Language and ThoughtApril 18th, 2013 by Dexter Findley
Conventional wisdom dictates that learning the language of the country you're travelling in will enhance your experience no end. This is obvious: you can talk to the locals, read public signs, get involved in local news and events, and things will generally go smoother.
But there's a deeper side to the situation, one that is occasionally overlooked. And for people interested in the culture of the place they're travelling to, it's potentially incredibly rewarding. Basically, the language of a society or culture is a unique window in its collective thought processes, attitudes, politics and world perception. So, if you understand even a bit of the language, it will give you an appreciation of cultural and social subtleties that wouldn't otherwise be accessible.
For basic examples of this, we need look no further than the names countries give themselves in their own language. Political outlooks are the easiest to spot. China, for instance, is zhongguo, which literally translates as 'centre country', or, 'country at the centre of the world'. When we turn the lens on ourselves, 'Great Britain' looks equally egocentric. 'Botswana' means 'land of the Tswana' in Setswana, thus linguistically claiming the country for the Tswana people, disenfranchising the original khoisan hunter-gatherers who call it home. 'Saudi Arabia' indicates the Saud family's royal hegemony over the country, 'Iran' is the country's name in Farsi, reclaimed from the western word 'Persia' for nationalist reasons in the 30s.
City names have similar loaded connotations. Istanbul, for example, has changed names countless times, each one reflecting the linguistic and cultural sensibilities of its current occupiers. After the ancient Greek name 'Byzantium' it became known by a variety of Roman names, including 'Sacred Antoninus' (after an Emperor's son), 'New Rome' before ending up as the Graeco-Roman 'Constantinople' until 1453, when it became the Turkish 'Istanbul' (corrupted from the Ancient Greek for 'in the city', but that's another story). To this day, Greeks still call it Constantinople, refusing to acknowledge Turkish influence.
Things get really interesting when we get to everyday words in the language itself. Somewhat topically, tutors in Ireland are called grinds (which some people would argue demonstrates the true nature of private tuition far better than the word 'tutor'), which mirrors the unpretentious nature of Irish society. Conversely, British English is full of euphemisms, reflecting the culture's (stereotypically) reserved nature. In Chinese, the word for 'food', 'meal', and even 'lunch' and 'dinner' all stem for the word fan, which means 'rice', indicating the crop's critical place in the country's history and cuisine. In Modern Greek, the word for 'good', kalos, stems from the Ancient Greek for 'beautiful', mirroring Platonic thought that still persists in element of Greek culture to this day. In Russian, the root of the word radost, meaning 'happiness' or 'joy', literally means 'sunshine': no doubt mirroring the respite it brings after the long winters.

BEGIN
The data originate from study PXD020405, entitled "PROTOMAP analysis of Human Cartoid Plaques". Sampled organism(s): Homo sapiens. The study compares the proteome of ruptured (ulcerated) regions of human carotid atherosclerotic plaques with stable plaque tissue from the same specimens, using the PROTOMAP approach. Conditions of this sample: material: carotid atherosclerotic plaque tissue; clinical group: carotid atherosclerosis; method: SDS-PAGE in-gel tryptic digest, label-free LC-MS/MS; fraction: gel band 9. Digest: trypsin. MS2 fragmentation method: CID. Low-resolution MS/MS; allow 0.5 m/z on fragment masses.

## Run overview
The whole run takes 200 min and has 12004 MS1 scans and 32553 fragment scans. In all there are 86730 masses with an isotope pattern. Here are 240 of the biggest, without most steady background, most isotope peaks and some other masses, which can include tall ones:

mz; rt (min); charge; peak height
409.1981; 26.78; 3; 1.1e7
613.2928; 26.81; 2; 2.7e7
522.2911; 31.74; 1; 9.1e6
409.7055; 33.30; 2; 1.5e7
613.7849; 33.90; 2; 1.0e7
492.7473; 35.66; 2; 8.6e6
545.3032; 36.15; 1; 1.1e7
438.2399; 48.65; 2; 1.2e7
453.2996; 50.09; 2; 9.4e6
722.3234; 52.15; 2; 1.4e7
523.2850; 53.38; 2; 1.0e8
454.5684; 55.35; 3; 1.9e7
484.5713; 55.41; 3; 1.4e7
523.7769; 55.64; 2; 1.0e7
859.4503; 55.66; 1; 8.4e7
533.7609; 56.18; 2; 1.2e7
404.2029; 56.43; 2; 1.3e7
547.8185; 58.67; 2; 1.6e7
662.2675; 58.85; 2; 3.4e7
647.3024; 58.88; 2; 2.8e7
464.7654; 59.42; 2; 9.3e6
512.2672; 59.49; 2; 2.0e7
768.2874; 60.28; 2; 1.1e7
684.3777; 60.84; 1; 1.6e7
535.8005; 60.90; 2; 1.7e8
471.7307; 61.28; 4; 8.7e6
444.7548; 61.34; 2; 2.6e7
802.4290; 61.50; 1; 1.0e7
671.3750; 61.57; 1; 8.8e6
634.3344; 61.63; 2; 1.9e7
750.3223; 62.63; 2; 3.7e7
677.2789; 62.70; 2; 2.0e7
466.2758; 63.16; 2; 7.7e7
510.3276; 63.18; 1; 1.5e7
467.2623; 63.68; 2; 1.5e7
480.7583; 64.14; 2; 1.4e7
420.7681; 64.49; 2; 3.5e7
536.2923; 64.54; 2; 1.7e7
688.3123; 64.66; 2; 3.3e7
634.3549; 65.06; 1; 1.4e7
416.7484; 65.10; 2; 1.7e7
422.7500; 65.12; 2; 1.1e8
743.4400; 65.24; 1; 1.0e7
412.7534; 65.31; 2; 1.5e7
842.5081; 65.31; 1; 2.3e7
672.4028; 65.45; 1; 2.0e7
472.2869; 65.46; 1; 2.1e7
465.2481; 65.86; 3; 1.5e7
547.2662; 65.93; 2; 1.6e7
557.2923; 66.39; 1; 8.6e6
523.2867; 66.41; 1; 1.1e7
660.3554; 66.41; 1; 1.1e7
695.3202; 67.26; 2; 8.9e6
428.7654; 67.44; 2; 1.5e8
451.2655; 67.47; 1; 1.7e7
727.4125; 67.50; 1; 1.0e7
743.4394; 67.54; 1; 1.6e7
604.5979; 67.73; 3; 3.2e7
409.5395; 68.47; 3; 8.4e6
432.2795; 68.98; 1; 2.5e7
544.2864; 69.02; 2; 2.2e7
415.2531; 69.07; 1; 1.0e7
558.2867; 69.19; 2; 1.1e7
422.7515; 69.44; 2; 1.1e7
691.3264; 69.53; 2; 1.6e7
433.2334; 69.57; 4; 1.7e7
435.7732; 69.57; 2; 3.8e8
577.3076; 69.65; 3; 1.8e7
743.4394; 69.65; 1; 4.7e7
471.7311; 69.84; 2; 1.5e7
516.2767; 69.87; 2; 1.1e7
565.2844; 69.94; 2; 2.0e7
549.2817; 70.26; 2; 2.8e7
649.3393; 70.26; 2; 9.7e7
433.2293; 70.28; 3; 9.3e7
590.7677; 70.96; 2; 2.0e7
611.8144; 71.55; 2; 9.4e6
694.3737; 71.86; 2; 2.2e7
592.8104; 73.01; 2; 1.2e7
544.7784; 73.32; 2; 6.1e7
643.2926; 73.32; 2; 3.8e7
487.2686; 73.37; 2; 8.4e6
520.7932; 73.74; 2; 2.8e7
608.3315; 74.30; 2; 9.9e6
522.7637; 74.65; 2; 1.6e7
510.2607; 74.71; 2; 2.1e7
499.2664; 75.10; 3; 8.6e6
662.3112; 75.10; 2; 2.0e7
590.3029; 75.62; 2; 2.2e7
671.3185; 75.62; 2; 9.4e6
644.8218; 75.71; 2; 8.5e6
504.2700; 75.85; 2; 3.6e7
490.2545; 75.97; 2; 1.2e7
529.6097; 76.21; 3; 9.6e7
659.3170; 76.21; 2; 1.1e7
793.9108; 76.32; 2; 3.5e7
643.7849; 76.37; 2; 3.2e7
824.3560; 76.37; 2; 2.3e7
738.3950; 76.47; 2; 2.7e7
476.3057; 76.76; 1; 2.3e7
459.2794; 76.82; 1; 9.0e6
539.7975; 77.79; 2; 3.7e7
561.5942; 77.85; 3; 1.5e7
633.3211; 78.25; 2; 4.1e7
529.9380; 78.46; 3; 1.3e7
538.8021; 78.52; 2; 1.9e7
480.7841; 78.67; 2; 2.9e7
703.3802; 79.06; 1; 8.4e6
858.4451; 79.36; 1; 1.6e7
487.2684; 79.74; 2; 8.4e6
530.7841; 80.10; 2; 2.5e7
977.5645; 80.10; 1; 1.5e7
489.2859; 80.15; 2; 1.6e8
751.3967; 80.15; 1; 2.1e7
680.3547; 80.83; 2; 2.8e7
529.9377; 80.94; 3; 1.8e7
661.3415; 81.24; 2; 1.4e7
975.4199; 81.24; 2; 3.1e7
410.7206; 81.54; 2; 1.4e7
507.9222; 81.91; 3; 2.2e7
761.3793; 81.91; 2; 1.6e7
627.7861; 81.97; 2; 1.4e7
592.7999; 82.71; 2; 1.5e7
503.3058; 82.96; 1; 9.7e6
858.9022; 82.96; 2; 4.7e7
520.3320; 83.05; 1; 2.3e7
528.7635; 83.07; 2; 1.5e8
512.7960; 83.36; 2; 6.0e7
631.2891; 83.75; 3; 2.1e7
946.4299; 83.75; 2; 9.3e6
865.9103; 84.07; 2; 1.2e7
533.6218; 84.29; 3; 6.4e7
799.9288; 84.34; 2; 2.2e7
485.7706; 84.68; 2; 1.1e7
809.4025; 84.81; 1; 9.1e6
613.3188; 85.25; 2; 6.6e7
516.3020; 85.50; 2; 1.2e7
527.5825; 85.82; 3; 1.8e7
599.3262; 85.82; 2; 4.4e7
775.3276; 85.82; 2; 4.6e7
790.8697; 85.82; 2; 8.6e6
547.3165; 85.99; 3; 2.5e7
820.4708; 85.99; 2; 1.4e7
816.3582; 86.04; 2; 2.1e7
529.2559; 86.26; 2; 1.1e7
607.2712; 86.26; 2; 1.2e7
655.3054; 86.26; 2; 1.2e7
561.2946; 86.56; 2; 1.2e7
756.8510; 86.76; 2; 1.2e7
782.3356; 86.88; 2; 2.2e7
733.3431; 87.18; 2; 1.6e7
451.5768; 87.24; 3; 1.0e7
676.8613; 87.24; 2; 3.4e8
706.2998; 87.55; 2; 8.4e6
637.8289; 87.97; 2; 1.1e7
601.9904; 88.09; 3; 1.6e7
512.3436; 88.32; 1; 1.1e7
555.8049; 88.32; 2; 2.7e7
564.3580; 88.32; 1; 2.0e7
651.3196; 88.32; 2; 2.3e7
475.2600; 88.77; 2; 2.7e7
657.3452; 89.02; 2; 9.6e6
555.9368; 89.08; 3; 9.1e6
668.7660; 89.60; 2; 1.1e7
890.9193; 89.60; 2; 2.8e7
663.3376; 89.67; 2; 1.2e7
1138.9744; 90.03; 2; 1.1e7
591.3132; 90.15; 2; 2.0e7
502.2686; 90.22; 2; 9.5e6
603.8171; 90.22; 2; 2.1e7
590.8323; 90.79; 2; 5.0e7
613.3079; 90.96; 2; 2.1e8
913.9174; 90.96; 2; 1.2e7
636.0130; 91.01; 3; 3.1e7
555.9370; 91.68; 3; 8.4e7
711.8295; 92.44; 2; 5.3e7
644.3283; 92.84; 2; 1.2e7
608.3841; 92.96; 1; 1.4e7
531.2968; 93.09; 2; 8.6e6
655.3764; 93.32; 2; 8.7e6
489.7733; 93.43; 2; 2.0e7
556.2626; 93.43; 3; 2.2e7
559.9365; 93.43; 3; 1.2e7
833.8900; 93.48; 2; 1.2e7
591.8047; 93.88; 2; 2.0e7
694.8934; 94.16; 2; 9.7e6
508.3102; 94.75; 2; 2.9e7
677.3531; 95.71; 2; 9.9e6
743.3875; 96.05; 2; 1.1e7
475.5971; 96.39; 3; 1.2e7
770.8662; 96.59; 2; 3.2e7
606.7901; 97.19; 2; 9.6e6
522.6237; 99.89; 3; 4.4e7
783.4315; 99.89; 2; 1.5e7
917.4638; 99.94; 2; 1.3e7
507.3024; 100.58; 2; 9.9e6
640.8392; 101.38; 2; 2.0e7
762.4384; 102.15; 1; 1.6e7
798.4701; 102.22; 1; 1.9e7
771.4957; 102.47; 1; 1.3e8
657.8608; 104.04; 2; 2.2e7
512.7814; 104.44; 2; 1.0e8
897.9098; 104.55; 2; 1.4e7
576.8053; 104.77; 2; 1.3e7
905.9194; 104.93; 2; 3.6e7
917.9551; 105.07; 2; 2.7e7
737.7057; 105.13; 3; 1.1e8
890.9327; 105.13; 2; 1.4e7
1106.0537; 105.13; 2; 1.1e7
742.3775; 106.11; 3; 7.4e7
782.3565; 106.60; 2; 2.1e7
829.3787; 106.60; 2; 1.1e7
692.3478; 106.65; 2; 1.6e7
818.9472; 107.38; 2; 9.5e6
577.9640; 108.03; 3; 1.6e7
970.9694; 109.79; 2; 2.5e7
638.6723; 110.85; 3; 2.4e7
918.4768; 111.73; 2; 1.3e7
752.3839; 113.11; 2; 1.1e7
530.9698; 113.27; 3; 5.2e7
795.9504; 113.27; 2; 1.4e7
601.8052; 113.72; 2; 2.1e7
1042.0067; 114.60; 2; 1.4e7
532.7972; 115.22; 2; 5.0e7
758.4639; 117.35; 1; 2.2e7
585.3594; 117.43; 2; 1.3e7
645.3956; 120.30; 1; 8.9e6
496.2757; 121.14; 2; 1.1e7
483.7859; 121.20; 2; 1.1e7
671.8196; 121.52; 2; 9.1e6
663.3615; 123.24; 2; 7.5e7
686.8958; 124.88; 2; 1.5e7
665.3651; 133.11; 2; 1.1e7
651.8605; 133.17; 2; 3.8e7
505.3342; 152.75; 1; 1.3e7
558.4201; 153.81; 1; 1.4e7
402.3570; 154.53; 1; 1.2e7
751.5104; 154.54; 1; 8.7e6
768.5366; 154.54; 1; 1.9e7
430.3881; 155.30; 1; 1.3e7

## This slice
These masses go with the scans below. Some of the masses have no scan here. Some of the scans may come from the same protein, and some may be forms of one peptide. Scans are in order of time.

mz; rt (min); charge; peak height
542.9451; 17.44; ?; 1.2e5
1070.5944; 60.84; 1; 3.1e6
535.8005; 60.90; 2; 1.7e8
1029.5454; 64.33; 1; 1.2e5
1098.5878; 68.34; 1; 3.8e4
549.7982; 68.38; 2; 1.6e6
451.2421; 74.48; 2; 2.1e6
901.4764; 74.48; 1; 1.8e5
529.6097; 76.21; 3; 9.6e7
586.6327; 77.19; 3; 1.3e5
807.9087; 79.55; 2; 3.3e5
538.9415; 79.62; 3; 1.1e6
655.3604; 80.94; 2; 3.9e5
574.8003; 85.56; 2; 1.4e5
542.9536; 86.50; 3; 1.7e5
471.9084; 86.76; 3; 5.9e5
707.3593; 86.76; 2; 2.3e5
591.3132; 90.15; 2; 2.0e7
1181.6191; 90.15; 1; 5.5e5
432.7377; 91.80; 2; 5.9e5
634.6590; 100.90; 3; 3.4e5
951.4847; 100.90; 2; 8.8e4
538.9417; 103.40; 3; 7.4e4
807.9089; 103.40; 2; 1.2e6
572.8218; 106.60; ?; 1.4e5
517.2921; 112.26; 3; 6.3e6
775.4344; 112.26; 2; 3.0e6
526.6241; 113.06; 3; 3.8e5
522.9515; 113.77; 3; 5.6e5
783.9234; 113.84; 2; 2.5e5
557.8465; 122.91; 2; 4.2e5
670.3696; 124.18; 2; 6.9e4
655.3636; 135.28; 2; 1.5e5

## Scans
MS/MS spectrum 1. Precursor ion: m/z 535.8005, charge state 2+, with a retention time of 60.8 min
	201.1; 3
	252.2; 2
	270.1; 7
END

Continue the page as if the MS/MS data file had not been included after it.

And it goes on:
Then there are the words that exist only in one particular language, and have no equivalents in others. In Denmark, the concept of hygge (commonly used as the adjective hyggelig) is fundamental to their culture: it roughly translates as the feeling when you're cosy, warm and intimate with friends or family. Ever spent a cold Christmas Day inside with loved ones, sitting around the tree or the fire, and felt that certain comfortable companionship, contentment and cosiness? That's hyggelig. In France, a culture that abounds with death imagery (both real and metaphorical), they have a set expression for the fleeting desire to kill oneself when in dangerous situations (ie jumping from high places): l'appel du vide, literally, 'the call of the void'.
There are many other examples, of course: and learning the entire language, with all its intricacies and structure, will give you a far deeper understanding of its culture's character than individual words. Interestingly, this relationship is reciprocal: not only does language mirror a culture's thought: thought itself can be restructured by language, as per the aim of Newspeak in Nineteen Eighty Four. There is significant evidence to suggest that children's neurological pathways become set differently depending on which language you speak, and that you can expand and alter your adult neurology by immersing yourself in a different language.
So if you want to cross the line from being a tourist to being a local, begin with the language. And you'll have doubleplusgood newthink stat!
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